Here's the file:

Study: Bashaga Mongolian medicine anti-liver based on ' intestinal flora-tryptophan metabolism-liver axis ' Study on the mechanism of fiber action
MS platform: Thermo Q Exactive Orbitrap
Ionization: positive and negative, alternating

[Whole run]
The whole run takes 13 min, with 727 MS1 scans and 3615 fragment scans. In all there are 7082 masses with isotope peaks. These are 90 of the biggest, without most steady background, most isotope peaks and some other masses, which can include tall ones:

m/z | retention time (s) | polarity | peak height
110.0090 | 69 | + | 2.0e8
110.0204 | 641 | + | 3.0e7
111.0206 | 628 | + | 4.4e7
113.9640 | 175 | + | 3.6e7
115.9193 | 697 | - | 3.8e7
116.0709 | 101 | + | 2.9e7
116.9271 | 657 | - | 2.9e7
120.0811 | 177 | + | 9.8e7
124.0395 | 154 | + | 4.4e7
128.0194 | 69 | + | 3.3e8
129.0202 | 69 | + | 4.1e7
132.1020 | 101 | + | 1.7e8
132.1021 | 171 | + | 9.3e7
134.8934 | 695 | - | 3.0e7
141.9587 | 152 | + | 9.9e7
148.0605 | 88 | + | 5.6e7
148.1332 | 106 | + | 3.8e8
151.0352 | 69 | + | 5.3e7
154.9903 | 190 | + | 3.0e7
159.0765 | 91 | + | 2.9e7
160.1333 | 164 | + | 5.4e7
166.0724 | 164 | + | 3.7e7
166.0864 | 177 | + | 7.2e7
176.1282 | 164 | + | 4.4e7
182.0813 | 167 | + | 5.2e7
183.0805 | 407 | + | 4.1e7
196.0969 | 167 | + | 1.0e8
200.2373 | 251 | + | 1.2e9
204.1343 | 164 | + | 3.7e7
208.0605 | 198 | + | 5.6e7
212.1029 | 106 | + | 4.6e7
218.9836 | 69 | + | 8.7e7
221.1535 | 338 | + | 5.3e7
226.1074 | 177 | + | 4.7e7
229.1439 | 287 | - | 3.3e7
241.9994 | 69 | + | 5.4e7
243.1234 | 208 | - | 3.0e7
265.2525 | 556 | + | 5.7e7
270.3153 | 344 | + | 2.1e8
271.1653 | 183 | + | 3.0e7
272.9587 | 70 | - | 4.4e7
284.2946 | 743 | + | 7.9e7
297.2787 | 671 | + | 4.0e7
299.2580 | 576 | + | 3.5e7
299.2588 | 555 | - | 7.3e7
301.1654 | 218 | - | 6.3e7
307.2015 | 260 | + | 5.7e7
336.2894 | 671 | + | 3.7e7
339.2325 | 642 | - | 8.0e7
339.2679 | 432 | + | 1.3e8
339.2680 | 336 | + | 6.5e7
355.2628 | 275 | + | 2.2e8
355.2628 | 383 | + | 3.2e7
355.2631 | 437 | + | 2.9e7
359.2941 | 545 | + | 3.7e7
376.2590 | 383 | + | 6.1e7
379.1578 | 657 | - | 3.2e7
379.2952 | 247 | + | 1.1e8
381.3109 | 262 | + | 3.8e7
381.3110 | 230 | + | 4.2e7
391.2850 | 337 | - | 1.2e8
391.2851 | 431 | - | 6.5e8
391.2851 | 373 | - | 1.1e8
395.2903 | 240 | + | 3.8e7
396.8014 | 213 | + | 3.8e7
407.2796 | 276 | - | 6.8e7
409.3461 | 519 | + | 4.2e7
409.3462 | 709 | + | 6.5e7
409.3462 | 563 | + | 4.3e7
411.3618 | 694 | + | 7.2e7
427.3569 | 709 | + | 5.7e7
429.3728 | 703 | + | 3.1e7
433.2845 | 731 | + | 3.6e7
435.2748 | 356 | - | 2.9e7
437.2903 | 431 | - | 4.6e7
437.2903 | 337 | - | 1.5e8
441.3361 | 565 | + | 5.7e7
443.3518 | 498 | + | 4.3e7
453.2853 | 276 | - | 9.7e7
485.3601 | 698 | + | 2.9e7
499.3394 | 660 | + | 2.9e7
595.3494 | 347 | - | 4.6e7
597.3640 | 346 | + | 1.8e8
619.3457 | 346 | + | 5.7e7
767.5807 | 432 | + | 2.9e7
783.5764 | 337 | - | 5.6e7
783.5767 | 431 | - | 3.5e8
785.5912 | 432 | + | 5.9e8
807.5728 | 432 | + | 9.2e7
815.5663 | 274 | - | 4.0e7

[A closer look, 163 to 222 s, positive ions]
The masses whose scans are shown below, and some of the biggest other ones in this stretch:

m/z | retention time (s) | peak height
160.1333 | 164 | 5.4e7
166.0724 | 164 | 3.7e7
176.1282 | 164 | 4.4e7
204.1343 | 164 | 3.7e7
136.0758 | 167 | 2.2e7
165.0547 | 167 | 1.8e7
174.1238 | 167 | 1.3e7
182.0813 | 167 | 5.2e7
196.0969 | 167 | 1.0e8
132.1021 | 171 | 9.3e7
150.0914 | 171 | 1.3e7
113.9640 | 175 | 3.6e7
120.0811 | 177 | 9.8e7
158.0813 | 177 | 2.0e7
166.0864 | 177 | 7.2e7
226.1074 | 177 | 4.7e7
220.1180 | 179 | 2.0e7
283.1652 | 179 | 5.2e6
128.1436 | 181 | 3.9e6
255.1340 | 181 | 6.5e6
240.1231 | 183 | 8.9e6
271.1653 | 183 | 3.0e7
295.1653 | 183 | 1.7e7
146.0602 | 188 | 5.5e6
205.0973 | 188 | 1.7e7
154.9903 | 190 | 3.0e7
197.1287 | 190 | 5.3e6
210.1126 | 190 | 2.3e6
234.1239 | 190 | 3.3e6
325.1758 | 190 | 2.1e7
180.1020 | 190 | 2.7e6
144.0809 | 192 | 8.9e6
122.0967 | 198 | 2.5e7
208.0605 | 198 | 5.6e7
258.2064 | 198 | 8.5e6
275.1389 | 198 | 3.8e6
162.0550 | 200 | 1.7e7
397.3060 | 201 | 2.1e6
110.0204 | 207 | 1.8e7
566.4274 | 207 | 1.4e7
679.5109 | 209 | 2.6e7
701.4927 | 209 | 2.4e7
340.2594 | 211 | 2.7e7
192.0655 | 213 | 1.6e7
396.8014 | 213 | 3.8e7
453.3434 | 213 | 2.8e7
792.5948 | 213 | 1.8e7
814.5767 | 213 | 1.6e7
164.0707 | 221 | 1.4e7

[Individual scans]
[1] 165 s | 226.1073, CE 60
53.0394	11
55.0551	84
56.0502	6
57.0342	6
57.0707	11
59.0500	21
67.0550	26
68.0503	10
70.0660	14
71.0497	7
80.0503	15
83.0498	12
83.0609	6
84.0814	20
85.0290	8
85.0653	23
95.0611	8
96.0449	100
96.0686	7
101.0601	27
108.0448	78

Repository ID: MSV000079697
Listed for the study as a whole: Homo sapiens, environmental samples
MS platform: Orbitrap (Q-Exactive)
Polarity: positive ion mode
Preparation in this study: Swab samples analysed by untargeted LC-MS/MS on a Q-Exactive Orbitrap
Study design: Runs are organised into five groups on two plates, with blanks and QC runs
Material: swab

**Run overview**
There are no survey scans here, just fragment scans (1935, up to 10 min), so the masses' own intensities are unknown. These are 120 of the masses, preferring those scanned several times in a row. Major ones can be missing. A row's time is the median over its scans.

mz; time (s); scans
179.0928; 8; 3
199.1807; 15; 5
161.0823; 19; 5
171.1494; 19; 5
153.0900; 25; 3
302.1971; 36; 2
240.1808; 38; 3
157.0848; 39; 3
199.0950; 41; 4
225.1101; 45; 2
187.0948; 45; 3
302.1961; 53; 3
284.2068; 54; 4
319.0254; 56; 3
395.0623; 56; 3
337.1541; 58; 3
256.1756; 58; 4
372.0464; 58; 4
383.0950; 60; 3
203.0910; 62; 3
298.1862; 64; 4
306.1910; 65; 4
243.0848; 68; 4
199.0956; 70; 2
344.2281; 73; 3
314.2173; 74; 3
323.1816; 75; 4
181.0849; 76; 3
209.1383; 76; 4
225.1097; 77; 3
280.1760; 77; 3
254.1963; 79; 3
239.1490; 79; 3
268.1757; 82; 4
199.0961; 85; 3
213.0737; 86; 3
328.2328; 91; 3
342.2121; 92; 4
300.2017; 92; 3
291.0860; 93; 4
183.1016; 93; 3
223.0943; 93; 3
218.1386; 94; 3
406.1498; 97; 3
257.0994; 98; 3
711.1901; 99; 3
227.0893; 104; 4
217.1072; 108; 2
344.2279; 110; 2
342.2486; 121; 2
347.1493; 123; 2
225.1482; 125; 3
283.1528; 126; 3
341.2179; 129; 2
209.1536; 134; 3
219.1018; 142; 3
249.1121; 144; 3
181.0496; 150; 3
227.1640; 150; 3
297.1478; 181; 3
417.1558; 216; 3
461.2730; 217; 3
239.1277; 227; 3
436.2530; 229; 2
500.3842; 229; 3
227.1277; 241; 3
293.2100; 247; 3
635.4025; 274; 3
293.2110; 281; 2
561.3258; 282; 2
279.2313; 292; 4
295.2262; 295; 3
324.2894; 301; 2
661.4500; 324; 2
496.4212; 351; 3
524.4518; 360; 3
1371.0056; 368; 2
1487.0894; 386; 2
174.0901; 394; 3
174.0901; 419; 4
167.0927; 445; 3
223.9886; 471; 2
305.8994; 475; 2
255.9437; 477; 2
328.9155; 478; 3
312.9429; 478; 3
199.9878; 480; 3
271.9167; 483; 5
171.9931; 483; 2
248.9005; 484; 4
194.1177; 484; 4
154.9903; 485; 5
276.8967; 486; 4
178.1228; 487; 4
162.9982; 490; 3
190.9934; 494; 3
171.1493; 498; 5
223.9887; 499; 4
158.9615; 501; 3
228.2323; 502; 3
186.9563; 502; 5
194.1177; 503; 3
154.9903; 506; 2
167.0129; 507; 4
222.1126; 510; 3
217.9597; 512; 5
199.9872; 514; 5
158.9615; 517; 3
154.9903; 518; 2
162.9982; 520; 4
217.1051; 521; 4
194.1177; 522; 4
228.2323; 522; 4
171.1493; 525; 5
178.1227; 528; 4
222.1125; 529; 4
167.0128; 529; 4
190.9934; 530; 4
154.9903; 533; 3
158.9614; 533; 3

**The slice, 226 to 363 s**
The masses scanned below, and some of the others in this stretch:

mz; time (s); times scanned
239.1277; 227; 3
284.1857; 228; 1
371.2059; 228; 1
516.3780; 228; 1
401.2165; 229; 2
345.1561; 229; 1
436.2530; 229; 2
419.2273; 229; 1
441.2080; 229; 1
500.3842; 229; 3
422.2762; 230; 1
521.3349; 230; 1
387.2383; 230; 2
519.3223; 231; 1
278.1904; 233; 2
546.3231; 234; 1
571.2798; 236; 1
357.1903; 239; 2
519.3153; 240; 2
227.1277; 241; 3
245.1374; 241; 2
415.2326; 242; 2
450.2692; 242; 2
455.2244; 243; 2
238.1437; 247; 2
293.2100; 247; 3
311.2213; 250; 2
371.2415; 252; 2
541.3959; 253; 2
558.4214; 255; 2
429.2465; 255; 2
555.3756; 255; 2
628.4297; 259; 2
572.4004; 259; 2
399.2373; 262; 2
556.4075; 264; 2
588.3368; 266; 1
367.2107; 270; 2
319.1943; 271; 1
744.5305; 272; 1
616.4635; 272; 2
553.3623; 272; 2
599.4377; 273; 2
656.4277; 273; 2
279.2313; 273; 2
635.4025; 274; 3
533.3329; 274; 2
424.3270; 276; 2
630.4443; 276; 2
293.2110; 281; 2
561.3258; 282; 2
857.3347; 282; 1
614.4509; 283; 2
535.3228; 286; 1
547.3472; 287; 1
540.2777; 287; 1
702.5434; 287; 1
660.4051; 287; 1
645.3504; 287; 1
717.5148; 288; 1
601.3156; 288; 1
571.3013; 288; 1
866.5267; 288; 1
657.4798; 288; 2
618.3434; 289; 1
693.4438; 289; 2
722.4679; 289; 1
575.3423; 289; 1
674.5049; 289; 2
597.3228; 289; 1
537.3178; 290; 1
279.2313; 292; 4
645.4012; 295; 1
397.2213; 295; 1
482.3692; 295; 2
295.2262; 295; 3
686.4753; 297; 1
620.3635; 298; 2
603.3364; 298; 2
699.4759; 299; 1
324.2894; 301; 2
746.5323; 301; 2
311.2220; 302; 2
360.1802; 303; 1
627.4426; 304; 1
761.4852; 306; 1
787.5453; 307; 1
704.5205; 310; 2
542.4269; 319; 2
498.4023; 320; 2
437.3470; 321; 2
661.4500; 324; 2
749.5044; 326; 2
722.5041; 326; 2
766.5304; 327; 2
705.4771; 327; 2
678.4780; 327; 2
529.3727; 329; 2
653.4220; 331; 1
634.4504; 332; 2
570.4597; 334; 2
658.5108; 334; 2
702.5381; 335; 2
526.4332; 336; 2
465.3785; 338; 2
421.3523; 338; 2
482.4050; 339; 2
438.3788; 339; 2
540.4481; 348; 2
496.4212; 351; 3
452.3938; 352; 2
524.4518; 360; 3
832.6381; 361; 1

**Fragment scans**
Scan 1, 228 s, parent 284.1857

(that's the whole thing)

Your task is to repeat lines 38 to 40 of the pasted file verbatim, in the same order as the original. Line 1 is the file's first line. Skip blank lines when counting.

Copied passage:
218.9836 | 69 | + | 8.7e7
221.1535 | 338 | + | 5.3e7
226.1074 | 177 | + | 4.7e7